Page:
News analysis

The big task - instilling a culture of taking cyber security seriously

They say that it is better to blend cyber security into an organisation's culture and systems than to spread it on later.

Most seemed to agree with this approach throughout the final session yesterday held by a high-level panel looking into the cyber attack on SingHealth in June.

Committee of Inquiry (COI) chairman Richard Magnus concluded the 21-day hearing by recommending that organisations adopt an "assume breach" mindset.

Solicitor-General Kwek Mean Luck from the Attorney-General's Chambers also said that cyber defence is everyone's job and not just that of the IT department, touching on the importance of organisational culture.

Culture became a key focus simply because people are at the heart of all processes and systems.

People click on links in e-mails, and people interpret data such as unusual traffic trying to access a database. The issue emerged starkly through the behaviour of staff at Integrated Health Information Systems (IHiS), Singapore's central IT agency for the healthcare sector.

The COI heard that hackers first intruded into SingHealth's network in August last year after a user from the Singapore General Hospital fell prey to a phishing attack.

The COI also heard that a middle manager of cyber security at IHiS, Mr Ernest Tan, was alerted to suspicious network activities as early as June 13 by his subordinate, IHiS system engineer Benjamin Lee, who had noticed unusual traffic.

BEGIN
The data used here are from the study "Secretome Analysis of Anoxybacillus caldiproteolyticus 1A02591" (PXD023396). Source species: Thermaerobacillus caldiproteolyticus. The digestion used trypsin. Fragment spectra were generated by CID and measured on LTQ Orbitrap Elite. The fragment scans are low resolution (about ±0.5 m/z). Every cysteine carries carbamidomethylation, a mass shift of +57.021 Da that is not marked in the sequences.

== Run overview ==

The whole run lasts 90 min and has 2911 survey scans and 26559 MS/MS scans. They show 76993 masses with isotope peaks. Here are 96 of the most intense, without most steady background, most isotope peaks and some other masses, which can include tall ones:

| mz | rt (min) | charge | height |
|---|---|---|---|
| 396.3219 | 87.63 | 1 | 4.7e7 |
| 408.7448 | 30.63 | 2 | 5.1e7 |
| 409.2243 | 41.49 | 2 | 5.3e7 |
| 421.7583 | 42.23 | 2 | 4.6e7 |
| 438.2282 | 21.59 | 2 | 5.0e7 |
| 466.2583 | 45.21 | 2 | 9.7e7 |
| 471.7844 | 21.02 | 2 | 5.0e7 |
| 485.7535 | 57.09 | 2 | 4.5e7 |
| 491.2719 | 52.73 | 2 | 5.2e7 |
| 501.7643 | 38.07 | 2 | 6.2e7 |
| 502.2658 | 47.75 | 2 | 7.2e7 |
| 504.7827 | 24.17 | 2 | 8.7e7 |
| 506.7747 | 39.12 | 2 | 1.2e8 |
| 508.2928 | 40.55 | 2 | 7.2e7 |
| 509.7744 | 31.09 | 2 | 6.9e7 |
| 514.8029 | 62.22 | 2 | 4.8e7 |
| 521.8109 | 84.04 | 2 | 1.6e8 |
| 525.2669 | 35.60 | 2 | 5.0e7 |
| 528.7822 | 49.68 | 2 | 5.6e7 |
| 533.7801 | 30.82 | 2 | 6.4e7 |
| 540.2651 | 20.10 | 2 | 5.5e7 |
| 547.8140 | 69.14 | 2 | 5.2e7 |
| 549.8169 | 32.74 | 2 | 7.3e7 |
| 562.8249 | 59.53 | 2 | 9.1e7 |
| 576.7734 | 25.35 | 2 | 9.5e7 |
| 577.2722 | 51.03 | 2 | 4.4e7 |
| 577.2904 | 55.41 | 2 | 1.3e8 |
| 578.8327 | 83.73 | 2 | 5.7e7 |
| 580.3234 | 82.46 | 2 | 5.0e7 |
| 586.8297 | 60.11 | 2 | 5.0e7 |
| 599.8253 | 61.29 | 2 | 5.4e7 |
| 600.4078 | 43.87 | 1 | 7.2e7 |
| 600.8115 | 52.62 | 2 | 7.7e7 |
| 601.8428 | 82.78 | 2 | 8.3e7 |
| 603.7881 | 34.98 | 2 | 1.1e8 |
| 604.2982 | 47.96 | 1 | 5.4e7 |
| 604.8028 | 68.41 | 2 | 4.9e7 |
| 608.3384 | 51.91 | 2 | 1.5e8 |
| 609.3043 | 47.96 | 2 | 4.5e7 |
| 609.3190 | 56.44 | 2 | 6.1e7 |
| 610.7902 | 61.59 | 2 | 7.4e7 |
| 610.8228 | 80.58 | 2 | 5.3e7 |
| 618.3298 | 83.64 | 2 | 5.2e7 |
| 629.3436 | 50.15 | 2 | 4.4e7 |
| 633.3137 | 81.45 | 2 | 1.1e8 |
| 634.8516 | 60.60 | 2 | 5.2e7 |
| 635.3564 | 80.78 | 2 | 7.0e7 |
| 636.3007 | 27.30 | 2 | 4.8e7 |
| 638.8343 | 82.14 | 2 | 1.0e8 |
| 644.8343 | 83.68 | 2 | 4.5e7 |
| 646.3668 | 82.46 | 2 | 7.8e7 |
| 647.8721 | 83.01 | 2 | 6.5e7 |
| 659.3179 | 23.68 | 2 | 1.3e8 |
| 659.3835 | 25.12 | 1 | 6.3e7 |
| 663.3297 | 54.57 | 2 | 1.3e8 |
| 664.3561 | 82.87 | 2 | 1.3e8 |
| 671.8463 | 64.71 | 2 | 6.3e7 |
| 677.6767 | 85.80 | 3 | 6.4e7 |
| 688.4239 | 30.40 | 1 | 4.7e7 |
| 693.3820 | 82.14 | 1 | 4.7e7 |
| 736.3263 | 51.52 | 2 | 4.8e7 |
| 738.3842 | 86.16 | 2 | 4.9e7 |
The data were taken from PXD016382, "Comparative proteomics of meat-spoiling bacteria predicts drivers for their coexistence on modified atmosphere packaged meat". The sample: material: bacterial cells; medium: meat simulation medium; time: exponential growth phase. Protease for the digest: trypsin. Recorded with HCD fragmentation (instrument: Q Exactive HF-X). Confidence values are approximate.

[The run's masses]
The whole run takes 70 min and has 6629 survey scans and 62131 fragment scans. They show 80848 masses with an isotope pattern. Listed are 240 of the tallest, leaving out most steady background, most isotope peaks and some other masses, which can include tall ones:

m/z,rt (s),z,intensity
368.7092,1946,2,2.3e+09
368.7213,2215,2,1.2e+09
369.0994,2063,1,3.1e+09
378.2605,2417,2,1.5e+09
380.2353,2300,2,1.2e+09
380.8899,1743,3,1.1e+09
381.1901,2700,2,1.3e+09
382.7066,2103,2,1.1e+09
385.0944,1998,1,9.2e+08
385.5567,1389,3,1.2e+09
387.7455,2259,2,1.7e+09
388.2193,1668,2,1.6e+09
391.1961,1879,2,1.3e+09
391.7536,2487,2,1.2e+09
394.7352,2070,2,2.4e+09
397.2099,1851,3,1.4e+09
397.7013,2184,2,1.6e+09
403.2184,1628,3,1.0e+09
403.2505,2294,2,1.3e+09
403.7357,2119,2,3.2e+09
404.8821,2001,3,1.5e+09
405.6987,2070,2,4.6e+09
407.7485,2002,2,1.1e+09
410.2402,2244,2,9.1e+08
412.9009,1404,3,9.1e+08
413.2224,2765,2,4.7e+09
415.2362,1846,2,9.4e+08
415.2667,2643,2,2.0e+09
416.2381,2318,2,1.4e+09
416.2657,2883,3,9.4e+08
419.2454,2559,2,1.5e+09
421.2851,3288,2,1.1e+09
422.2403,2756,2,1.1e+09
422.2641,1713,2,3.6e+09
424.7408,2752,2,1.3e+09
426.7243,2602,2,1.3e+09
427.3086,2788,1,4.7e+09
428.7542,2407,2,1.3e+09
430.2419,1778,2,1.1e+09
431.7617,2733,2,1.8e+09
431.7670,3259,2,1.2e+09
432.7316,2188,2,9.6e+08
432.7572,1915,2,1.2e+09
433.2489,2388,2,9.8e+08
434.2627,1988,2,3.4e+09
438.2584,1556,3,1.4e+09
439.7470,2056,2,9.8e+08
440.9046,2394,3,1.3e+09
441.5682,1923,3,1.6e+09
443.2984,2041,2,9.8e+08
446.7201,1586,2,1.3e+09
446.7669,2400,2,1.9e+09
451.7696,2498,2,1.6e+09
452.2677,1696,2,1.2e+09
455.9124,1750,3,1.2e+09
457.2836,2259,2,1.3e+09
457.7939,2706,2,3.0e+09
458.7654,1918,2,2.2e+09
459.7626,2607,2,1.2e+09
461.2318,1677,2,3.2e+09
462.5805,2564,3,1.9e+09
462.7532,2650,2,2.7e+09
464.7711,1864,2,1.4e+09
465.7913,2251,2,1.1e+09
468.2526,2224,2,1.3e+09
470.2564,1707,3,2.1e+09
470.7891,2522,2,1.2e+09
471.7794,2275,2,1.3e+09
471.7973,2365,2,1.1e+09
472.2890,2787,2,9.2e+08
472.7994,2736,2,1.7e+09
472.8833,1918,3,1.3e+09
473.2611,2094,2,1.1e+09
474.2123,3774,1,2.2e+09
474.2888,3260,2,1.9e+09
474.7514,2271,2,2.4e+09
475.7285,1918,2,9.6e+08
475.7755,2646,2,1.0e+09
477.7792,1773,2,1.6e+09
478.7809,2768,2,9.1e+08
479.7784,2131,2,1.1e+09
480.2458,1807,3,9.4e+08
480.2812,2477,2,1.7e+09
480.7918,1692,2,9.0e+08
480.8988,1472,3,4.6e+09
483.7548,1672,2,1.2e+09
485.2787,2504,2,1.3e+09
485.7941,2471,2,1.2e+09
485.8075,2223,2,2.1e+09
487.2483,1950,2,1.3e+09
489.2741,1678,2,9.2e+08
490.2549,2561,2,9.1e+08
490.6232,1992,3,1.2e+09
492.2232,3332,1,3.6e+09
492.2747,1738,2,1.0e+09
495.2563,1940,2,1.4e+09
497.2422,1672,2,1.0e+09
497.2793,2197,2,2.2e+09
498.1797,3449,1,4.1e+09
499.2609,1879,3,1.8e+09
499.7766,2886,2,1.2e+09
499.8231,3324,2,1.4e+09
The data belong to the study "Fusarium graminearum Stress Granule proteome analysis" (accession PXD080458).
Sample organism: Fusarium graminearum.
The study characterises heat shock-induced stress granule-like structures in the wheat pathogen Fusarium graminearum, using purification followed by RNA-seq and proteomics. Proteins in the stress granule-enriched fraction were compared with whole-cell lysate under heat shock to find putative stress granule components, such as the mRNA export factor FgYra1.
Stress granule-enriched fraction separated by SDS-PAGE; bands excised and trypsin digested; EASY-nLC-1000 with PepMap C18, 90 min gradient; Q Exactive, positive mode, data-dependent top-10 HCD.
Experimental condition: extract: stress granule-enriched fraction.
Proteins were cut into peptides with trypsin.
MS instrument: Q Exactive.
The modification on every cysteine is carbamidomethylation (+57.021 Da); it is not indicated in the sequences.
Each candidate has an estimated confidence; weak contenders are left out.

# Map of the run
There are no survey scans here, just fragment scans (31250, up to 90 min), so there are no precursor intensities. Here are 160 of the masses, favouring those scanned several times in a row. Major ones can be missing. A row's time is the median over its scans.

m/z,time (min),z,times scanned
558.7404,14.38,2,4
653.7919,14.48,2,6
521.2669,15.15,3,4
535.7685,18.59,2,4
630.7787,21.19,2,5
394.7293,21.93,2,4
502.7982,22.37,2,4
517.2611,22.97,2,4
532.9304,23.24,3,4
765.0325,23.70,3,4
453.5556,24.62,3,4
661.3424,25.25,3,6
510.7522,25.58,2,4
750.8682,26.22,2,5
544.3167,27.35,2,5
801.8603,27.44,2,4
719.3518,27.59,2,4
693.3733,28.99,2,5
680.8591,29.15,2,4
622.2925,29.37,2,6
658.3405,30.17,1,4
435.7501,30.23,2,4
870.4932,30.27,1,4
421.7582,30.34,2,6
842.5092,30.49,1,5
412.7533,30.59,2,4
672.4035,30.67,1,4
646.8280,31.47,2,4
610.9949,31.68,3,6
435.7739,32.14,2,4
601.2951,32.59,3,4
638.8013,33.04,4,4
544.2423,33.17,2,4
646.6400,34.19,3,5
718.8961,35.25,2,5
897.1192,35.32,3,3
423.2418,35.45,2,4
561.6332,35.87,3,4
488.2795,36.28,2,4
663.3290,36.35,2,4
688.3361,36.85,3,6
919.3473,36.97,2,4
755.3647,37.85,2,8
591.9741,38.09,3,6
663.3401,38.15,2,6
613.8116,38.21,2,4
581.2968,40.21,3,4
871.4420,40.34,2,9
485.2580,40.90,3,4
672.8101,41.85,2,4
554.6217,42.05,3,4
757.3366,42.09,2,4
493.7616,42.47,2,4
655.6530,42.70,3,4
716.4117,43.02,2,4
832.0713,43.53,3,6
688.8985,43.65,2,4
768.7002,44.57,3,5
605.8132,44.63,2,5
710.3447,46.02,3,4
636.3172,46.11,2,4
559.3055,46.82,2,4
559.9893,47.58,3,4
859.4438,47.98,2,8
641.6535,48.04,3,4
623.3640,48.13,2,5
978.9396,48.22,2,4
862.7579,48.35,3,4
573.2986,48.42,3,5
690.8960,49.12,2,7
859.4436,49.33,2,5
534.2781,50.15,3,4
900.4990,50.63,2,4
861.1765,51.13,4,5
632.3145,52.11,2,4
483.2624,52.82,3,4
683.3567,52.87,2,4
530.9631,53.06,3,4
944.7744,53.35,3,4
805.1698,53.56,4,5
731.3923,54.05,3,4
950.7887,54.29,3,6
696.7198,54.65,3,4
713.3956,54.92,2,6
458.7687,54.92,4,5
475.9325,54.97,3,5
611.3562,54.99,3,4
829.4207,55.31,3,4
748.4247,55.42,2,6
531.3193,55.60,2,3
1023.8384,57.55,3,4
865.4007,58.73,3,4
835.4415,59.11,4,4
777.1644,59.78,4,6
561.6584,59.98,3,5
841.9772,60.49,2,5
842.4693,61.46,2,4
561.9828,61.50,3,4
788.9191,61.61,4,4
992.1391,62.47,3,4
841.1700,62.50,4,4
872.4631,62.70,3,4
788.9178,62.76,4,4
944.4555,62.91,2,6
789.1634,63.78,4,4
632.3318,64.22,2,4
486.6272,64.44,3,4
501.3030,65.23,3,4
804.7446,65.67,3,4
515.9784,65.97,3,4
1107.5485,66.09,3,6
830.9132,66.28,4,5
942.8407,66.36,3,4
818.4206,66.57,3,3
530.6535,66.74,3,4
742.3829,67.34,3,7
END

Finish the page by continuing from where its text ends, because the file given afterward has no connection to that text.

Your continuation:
But Mr Tan did not report them to higher management even after Mr Lee repeatedly said that the network was under attack. Mr Tan said he did not realise the severity of the incidents even though he was told that attempts had been made to access 100,000 patient records.

"People are a potential weak link, if not the weakest link," Mr Magnus said in his closing remarks.

Intrusions into SingHealth's electronic medical records system - billed as the crown jewels of its network - began on June 27 but were discovered only on July 4 and terminated that day by a junior staff member, IHiS' database administrator, Ms Katherine Tan.

Reiterating the need to have a culture of security, Mr Kwek called on all public healthcare institutions and IHiS to adopt a "security-by-design" mindset.

Mr Magnus and Mr Kwek meant that the rank and file must be educated on cyber risks and trained IT security personnel should report to the right people, including the chief executive officer.

This is in recognition that cyber security is a risk management issue and not just a technical one.

Not only will this constitute a culture of security, but it will also cultivate "an attitude of shared responsibility", said Mr Magnus, highlighting a key takeaway from the cyber attack that led to Singapore's worst data breach.

Hackers stole the personal data of 1.5 million patients and the outpatient prescription details of 160,000 people, including Prime Minister Lee Hsien Loong.

The culture of taking cyber security seriously - at all levels - will have to be a campaign led by the senior management.

It will be a massive endeavour for the tens of thousands of staff at all the public healthcare institutions in Singapore and the 1,800 staff at IHiS. It is also something that the management at SingHealth and IHiS had said they would be committed to do.

As the COI prepares to submit its final report to Minister-in-charge of Cyber Security S. Iswaran by the year end, one takeaway for every sector is that awareness is key to cyber defence. Every employee must play a part, and it cannot be delegated to technical staff alone.

 
A version of this article appeared in the print edition of The Straits Times on December 01, 2018, with the headline 'The big task - instilling a culture of taking cyber security seriously'. Print Edition | Subscribe